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Street Repaving Presents Accessibility Problem

July 20, 2009 Accessibility, Downtown 8 Comments

In the short time span between the opening of Citygarden and the All-Star game the city repaved Chestnut street between Citygarden and AT&T.  Generally new paving is a good thing, except for those of us using wheelchairs.  Certainly during the time that old asphalt is removed and new installed streets can be difficult to cross.  But once the new asphalt is down it should be good, right?  Wrong.

The repaving changed the relationship with the ADA ramp at 10th & Chestnut.  As you can see in the above picture the footplate on my chair now hits the ramp on approach from the street.

Similarly, the footplate hits the asphalt when attempting to enter the crosswalk from the ramp.   I’m alerting the appropriate officials about this issue so the excess asphalt at the corner can be shaved off.

This is not the first time I’ve had to do so — it is a recurring problem.  It is hard to capture in a photo without a chair as I’ve done above but anyone with any sense should be able to see the problem.  The street paving crews must be reminded to pay attention as they are putting down new asphalt — now many other ramps out there have the same issues?  I can’t check each and every ramp in the entire city.

Thanks to my friend Marcia Behrendt for taking the above pictures.

– Steve Patterson

 

Currently there are "8 comments" on this Article:

  1. Dustin Bopp says:

    Unfortunately, since it’s an afterthought, just shaving down the asphalt in the ramp locations will cause water to pool there. Water and dirt will collect and in the winter it will freeze and become a hazard for everyone.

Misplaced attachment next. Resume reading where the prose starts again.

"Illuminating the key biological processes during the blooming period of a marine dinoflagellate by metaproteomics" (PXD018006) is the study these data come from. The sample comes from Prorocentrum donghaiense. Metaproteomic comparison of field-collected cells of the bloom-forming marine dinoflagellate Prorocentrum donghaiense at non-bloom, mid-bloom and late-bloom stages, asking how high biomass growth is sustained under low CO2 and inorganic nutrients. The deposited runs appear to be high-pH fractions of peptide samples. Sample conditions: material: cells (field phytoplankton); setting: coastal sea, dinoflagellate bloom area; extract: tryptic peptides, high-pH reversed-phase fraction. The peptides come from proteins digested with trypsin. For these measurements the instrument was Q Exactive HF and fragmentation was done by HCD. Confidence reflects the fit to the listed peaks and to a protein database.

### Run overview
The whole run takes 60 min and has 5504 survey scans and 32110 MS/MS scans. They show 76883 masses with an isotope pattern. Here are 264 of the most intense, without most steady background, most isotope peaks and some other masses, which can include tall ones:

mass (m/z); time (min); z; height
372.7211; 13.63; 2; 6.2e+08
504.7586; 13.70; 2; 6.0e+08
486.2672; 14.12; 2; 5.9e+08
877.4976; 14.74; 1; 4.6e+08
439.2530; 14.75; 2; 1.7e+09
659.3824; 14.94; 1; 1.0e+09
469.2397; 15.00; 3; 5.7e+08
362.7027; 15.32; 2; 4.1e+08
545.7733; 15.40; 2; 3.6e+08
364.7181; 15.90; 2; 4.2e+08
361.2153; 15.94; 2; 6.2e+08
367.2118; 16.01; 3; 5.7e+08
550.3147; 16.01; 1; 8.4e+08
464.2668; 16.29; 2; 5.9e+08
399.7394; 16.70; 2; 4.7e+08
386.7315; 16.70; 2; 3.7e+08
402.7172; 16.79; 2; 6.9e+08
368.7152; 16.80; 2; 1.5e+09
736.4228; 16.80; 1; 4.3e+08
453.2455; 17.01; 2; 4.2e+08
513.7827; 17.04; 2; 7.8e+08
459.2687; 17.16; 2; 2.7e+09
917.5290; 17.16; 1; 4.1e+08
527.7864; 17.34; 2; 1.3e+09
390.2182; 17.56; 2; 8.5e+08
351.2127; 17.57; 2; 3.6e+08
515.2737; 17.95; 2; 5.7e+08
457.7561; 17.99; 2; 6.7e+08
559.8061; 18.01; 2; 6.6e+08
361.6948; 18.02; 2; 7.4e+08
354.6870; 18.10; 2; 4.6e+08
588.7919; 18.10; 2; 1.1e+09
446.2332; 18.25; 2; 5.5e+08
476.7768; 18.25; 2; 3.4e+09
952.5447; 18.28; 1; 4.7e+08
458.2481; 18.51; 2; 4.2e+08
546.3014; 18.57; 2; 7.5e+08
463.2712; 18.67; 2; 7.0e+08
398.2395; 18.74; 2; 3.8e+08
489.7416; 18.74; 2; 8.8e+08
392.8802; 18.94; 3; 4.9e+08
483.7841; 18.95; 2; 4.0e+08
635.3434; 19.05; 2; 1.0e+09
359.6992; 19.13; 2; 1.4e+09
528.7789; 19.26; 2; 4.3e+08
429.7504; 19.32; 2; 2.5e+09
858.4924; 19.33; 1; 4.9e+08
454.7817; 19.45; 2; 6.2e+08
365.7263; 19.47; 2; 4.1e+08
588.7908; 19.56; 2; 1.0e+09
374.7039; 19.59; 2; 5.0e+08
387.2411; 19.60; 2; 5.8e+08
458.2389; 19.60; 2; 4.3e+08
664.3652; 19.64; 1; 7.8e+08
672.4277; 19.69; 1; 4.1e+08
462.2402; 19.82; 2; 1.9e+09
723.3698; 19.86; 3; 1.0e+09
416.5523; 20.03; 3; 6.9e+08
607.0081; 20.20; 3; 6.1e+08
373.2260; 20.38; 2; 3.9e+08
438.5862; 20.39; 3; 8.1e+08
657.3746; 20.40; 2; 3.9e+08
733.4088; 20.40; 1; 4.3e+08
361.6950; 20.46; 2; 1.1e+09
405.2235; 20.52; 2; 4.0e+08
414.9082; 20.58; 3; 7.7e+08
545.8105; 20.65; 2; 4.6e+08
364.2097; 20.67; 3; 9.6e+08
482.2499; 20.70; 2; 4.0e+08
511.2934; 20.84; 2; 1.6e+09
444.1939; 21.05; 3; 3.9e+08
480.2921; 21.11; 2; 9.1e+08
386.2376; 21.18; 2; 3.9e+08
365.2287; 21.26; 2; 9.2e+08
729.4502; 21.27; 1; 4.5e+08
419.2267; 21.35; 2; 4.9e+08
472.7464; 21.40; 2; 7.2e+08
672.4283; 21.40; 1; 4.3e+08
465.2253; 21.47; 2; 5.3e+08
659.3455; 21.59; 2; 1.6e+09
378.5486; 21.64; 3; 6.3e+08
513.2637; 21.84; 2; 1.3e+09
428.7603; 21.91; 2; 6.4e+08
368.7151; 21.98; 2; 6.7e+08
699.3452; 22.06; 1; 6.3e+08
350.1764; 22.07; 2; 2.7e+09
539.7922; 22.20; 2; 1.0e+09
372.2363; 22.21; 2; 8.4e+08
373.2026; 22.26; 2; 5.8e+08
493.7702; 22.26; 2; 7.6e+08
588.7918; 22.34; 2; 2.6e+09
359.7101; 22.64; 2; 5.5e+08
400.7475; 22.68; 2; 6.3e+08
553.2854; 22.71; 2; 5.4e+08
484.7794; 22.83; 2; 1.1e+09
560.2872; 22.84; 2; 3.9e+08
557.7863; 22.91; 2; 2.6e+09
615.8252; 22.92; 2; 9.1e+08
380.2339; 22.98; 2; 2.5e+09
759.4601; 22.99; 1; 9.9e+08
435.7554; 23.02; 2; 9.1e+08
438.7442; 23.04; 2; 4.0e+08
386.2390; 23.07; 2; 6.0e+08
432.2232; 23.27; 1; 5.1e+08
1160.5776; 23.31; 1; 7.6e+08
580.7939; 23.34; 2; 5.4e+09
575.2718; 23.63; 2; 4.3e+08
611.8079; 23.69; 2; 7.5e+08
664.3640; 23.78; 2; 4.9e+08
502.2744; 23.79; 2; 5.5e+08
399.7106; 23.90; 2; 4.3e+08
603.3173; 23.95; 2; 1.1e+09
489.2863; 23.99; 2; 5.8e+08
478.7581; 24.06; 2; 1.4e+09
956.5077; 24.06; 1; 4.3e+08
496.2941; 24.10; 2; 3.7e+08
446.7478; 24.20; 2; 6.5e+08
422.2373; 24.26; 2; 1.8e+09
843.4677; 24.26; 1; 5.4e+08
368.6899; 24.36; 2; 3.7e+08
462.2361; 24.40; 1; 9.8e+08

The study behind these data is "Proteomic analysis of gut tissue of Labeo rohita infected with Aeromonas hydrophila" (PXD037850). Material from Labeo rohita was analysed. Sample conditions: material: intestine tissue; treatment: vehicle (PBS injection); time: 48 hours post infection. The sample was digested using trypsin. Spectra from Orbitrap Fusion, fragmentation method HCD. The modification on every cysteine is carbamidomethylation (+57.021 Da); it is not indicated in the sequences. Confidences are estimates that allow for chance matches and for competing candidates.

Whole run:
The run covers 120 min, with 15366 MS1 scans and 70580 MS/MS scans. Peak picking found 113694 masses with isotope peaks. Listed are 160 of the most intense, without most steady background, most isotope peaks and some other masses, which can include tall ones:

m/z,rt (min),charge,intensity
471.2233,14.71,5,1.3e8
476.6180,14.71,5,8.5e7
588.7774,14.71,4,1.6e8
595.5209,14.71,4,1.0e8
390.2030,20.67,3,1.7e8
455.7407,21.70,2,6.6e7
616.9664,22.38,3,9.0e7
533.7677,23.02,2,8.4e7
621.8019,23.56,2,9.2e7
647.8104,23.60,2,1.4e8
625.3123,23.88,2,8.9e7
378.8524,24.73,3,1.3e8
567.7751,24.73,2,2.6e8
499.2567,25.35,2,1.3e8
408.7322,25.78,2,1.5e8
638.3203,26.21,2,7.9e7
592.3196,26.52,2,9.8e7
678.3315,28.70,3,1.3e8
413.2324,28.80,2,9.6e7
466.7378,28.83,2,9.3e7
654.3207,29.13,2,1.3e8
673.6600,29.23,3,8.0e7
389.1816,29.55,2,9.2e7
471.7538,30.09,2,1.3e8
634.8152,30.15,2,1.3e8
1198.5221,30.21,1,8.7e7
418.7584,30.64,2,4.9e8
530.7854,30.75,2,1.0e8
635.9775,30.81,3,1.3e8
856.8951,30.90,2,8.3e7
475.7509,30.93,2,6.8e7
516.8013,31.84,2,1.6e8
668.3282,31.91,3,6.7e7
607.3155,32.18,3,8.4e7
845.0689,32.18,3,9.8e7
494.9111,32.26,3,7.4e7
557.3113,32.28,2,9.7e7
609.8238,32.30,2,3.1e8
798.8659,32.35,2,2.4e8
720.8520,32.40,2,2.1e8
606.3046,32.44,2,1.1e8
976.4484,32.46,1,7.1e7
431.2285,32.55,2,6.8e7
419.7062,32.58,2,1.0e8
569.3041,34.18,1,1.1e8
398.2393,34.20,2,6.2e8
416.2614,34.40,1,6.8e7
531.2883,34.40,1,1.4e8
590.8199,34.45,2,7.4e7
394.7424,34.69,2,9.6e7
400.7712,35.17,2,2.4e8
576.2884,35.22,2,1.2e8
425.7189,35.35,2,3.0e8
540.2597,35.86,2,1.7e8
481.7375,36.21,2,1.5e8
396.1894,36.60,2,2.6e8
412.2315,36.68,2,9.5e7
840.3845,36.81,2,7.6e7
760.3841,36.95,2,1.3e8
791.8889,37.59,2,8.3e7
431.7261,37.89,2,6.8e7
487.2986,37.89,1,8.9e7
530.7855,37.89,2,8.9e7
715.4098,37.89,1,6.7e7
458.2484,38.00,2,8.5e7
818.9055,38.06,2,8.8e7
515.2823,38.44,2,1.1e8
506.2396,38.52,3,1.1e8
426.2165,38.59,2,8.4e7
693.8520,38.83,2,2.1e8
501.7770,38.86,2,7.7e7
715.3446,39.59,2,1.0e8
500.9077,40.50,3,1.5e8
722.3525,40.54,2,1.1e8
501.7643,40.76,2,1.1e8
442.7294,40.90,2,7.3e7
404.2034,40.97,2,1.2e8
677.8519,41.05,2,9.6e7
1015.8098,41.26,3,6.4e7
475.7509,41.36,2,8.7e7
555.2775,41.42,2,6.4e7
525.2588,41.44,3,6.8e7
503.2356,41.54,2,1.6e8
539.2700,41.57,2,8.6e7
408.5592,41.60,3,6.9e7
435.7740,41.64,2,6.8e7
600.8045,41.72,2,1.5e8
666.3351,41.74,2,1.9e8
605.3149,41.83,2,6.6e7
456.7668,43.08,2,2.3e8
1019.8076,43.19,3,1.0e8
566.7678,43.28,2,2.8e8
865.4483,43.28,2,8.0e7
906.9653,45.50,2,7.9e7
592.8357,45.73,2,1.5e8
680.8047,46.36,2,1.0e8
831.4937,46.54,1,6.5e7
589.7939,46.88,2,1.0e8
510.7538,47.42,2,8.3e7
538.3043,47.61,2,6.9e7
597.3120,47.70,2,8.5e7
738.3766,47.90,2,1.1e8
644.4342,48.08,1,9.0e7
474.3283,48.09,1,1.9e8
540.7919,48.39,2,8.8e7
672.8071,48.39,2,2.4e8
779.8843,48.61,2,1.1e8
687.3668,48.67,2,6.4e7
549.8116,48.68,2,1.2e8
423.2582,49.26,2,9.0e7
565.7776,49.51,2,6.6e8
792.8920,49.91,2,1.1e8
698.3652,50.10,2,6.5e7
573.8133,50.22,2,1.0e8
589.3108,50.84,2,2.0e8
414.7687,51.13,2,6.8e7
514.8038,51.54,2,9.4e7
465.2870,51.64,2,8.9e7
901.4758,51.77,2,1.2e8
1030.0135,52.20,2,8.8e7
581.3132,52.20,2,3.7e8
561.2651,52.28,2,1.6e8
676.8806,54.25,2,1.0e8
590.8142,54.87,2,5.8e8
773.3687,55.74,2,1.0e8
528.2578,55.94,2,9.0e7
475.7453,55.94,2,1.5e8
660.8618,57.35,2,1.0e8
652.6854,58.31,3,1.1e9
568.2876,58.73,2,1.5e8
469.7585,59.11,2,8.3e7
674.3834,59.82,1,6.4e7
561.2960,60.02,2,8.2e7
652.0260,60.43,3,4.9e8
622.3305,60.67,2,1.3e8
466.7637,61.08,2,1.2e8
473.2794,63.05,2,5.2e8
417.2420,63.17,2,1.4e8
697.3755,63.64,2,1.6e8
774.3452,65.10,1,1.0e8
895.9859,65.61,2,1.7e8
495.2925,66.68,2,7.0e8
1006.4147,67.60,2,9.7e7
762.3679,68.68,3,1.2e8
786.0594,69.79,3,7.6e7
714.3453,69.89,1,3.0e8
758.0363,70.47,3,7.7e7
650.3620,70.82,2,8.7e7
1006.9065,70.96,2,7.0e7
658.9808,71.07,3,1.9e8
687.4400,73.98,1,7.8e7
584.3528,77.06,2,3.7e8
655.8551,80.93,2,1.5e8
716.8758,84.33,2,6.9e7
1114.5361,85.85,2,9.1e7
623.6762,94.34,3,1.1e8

2. Joe says:

    I agree with the problem, but seems like chair manufacturers could help make their chairs more mobile with a few design tweaks. Redesigning the sidewalks to account for all types (people, chairs, strollers, etc) can lead to some poor designs and is expensive. Better for chair manufacturers to design chairs which better adapt to all sorts of levels of ADA “compliance”. Plus it’ll directly empower the chair rider by giving them the freedom to get around. If we wait for the city to adjust to full ADA compliance everywhere, we’ll be waiting a lifetime. Not that it shouldn’t be done, but there are faster ways to solve this problem.

    [slp — the ADA has specific guidelines about these angles and chairs are designed to work for ramps that meet the ADA. This ramp was fine prior to the resurfacing. ]

     
  3. A reader says:

    I have nothing to add with regard to the sidewalks, but nice choice of shoes! New Balance employs over 100 people in their office in Fenton, including me, so thanks for keeping food on my table. (And they still make about 1/4 of their shoes in the US, too.)

    [slp — I’ve had many pairs of New Balance shoes over the years. My brother Randy bought these for me when I was in the hospital — they are 2 sizes too big so they left shoe will fit over my leg brace. I wasn’t aware New Balance had a local office and still made some shoes in the U.S.]

     
  4. Angelo says:

    Are you aware of the street improvement project for Cherokee Street? I would suggest attending the meetings…(if you need me to, I will get back to you on the time and place for the next one).

     
  5. Dole says:

    Keep up the good work!

     
  6. ME says:

    Shouldn’t you be walking more instead of using the chair?

    [slp — I walk considerably more than 3 months ago and way more than a year ago. I continue to push myself. But if I could make it to Citygarden I couldn’t enjoy it once there. I can barely cross Tucker in the chair in the time allowed — no way I could walk that. I’ve worked up to walking across 14th in the time allotted. I also do a lot more walking without a cane — allowing me to carry stuff like laundry. But walking without a cane is very exhausting. The chair gives me the freedom to just enjoy being out.]

     
  7. Matt says:

    The asphalt around the ramp has been marked for fixing. Looks like the real problem in this case is too much of a slope on the ramp. The ramp was put in to match the existing grade instead of the grade being brought up to meet the new ramp as it should have been done.

     
  8. TLS says:

    Try going up at an angle.

     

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